Do Our Kids Know It’s Okay to Not be Okay?

Last August, I read Kate Fagan’s What Made Maddy Run, and was immediately overcome with emotion. Fagan describes Madison Holleran as the All-American teenage girl, the girl every other girl wants to be. Maddy is beautiful and popular, a straight-A student, and a state champion soccer player and track star. She is the epitome of what every teenage girl desires to be. Madison was an active Instagram user, consistently posting photos of her seemingly perfect life. In fact she was so good at portraying herself as the perfect, high-achieving, popular teenager, it seemed her family and her closest friends had no idea just how badly she was struggling. Within months of starting her college career at the University of Pennsylvania, as a Division 1 cross country and track athlete, she walked up the steps of a nine story parking garage in downtown Philadelphia, and jumped, taking her life at the age of nineteen.

I was haunted by Maddy’s story for many reasons, but probably the biggest reason was that I saw myself at the same age. In the summer before my senior year of high school, I started what would be a 7-year battle with anxiety, depression, and severe anorexia. I had always been a high achieving kid. I was a straight-A student and I excelled athletically, receiving multiple Division 1 scholarships to play softball. However, looking back, I never felt comfortable in my own skin, but I hid it well. I did eventually recover, but had spent most of those years wishing I were not alive. I can’t fully explain why my story has a different ending than Maddy’s, but that’s the thing about mental illness. Each story charts its own course.

Maddy’s story also made me think of my students. I teach Chemistry at an all-girls Catholic high school, and many of our students have an intense desire, almost an innate need, to achieve and succeed. Many of our high-achieving students are terrified of making mistakes and failing. A high stress approach to education is the status quo, and a high GPA and acceptance at a top-rated college are the ultimate goals.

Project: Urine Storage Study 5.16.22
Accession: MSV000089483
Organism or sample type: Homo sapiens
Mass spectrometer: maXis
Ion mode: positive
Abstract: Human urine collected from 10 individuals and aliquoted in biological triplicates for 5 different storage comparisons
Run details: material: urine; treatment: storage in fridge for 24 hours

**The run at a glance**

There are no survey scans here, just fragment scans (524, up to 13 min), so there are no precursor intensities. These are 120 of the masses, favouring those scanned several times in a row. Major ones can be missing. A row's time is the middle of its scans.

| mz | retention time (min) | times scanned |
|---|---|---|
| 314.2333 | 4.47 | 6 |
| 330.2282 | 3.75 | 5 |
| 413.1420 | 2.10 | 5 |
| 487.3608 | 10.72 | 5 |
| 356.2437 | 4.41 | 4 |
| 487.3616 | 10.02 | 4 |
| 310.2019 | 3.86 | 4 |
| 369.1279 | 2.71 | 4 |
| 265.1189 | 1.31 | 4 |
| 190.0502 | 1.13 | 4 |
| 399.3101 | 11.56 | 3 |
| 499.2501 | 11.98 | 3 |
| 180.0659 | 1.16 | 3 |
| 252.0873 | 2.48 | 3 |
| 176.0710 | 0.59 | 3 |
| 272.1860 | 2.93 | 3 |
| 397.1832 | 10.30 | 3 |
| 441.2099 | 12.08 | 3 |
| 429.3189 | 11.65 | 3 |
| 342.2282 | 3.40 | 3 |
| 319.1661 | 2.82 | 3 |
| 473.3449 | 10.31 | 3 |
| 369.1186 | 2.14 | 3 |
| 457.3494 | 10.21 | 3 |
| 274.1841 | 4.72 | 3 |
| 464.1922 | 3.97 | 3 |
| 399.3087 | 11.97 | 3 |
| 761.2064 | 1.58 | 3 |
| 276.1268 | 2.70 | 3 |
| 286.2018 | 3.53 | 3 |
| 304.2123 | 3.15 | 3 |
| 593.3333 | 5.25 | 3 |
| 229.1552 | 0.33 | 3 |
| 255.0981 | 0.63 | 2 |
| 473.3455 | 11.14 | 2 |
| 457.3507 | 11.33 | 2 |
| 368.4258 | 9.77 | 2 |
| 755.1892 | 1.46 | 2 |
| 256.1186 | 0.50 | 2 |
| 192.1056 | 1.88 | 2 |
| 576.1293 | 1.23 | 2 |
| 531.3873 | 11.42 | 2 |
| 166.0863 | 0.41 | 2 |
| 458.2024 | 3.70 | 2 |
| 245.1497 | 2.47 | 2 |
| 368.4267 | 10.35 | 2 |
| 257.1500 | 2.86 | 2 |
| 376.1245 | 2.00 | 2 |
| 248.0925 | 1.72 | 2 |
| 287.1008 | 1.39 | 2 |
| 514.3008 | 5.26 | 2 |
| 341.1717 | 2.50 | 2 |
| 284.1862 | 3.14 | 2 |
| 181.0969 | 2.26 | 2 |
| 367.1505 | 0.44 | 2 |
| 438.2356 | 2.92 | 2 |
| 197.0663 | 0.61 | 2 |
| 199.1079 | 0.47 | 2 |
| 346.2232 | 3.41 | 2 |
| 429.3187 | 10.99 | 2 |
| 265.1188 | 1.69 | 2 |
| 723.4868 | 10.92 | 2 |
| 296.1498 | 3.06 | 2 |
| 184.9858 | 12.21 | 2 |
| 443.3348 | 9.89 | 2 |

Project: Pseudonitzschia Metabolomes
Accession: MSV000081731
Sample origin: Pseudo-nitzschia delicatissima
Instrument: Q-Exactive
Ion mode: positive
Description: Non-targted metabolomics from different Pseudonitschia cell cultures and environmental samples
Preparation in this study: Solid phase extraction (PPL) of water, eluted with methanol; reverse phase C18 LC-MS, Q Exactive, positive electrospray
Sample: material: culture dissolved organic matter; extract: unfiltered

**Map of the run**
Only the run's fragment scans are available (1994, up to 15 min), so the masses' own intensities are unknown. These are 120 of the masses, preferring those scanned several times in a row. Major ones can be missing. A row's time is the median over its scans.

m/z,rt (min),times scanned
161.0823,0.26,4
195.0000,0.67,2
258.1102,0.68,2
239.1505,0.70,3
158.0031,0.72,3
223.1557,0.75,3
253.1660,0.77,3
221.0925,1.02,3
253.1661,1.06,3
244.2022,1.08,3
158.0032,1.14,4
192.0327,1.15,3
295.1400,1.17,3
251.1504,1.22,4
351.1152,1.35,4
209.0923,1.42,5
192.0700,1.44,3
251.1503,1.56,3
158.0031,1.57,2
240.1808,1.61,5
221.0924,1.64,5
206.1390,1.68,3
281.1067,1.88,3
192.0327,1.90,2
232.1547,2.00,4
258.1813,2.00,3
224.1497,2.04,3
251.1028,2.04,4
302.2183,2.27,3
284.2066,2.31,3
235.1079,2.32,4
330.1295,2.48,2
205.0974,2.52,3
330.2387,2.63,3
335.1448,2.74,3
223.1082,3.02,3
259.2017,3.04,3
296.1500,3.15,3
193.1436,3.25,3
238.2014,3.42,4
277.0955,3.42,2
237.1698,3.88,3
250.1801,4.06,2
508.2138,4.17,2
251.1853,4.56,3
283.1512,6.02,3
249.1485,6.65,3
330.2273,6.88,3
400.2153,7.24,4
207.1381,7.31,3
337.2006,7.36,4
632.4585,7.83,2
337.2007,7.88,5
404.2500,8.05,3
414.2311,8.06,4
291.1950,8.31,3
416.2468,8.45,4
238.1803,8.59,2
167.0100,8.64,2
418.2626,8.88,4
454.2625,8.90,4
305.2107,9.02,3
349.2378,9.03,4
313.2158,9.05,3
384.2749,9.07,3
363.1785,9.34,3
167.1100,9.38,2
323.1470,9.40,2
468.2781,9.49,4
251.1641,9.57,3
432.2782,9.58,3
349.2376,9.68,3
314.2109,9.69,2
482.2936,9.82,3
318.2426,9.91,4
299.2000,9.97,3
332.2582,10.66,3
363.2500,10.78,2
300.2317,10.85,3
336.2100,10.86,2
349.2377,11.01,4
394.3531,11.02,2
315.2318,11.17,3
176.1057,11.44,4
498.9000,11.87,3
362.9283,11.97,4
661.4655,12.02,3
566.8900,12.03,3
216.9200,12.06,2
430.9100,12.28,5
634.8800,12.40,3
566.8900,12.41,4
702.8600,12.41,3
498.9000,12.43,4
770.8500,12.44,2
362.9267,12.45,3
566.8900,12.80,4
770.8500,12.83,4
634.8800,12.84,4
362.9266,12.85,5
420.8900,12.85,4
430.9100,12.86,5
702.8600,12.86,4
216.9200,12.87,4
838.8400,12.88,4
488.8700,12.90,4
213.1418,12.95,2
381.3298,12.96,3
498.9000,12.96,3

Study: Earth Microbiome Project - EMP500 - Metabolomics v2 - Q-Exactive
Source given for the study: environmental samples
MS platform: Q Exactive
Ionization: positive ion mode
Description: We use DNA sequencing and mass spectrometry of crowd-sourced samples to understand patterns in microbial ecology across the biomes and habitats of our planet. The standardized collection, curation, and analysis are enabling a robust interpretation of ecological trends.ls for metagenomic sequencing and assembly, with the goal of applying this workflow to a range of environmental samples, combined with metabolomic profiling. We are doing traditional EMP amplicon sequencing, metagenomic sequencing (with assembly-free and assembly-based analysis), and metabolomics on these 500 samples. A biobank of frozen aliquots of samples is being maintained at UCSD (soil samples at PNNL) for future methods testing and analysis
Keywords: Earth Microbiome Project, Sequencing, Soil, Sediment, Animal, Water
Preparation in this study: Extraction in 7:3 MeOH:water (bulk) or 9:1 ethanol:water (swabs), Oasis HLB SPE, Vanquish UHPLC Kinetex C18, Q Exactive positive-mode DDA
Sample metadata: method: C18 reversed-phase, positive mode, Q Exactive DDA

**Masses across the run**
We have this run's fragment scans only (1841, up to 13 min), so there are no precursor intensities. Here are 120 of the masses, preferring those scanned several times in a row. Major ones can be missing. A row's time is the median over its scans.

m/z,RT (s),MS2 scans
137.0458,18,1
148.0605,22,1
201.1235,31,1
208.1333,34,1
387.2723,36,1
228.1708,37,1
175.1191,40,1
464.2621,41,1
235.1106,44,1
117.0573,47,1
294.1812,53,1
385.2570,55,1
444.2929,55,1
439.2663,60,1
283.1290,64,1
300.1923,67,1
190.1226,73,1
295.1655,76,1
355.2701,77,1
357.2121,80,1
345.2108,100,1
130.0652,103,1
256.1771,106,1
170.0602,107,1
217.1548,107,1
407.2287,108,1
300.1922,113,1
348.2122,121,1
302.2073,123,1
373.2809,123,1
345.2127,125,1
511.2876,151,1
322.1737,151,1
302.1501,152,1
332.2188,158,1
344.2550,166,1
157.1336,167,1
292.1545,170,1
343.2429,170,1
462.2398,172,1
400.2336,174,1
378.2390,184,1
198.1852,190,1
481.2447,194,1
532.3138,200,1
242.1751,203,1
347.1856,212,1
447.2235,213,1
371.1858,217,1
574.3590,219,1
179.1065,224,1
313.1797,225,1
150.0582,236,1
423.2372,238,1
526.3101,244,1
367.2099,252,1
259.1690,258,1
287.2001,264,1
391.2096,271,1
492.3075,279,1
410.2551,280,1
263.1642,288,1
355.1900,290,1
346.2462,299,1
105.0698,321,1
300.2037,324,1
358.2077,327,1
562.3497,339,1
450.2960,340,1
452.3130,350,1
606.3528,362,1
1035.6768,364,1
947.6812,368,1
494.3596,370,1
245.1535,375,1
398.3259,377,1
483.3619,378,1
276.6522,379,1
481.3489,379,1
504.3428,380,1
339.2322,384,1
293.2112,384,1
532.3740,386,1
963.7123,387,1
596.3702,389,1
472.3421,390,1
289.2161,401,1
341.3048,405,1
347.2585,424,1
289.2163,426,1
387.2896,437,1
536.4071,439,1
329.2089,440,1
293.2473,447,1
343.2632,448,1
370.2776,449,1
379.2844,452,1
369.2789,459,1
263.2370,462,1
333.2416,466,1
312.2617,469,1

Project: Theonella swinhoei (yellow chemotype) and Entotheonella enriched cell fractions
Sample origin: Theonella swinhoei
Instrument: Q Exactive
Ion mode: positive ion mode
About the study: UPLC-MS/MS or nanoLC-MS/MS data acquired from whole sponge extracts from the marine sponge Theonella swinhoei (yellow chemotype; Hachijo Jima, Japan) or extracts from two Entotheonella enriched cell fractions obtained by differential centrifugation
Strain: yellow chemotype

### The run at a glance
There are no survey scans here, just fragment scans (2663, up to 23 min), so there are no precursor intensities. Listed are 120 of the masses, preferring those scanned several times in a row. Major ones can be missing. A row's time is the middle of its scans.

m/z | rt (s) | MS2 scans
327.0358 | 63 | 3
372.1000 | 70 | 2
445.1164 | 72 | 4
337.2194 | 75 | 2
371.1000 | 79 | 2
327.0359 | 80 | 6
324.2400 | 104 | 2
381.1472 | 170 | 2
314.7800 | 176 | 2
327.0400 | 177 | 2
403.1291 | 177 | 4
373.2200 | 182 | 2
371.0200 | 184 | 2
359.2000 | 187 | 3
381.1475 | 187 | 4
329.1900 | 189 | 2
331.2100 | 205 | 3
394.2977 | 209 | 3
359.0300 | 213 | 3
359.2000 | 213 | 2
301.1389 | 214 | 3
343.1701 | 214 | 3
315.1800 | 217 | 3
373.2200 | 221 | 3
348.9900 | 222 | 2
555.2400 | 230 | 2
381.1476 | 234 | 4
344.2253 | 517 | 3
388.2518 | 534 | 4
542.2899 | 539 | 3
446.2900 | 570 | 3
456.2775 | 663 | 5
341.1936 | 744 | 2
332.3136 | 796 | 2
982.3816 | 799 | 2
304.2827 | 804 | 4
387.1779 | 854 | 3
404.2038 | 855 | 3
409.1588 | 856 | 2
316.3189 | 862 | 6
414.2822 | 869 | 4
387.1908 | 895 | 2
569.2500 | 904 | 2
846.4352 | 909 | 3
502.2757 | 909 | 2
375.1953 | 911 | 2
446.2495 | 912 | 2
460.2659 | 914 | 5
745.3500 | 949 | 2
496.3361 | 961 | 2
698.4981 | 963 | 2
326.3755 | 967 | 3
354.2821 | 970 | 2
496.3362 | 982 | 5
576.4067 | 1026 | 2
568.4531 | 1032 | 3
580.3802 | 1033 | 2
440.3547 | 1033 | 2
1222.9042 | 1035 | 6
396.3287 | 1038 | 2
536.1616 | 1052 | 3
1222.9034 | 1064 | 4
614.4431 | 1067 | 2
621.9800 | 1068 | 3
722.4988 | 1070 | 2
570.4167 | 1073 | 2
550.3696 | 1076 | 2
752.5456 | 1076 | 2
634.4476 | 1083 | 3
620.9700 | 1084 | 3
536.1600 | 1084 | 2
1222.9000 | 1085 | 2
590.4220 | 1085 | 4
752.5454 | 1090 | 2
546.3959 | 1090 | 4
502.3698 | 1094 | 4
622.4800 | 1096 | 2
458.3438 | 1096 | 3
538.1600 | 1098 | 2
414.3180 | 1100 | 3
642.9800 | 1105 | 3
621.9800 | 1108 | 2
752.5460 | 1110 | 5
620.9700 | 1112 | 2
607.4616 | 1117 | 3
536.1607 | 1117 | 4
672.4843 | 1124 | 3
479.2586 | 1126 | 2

My concern is whether or not we are teaching our children the value of learning from mistakes and failure. My most important life lessons were learned from picking myself back up after getting knocked down a few times and coming back even stronger. Life doesn’t always follow that ideal path that we hope for, and it is crucial to know that those plans can be recalibrated and that perhaps a different path in life is, in fact, our destiny, or God’s plan even. Many kids follow a particular path because of appearances and expectations from others. Maddy, for instance, thought her family and friends expected her to attend an Ivy League school and to play a Division 1 sport, but she was miserable and afraid to let anyone down. She spent her energy trying to maintain her image rather than directing her energy to making the necessary changes to get healthy.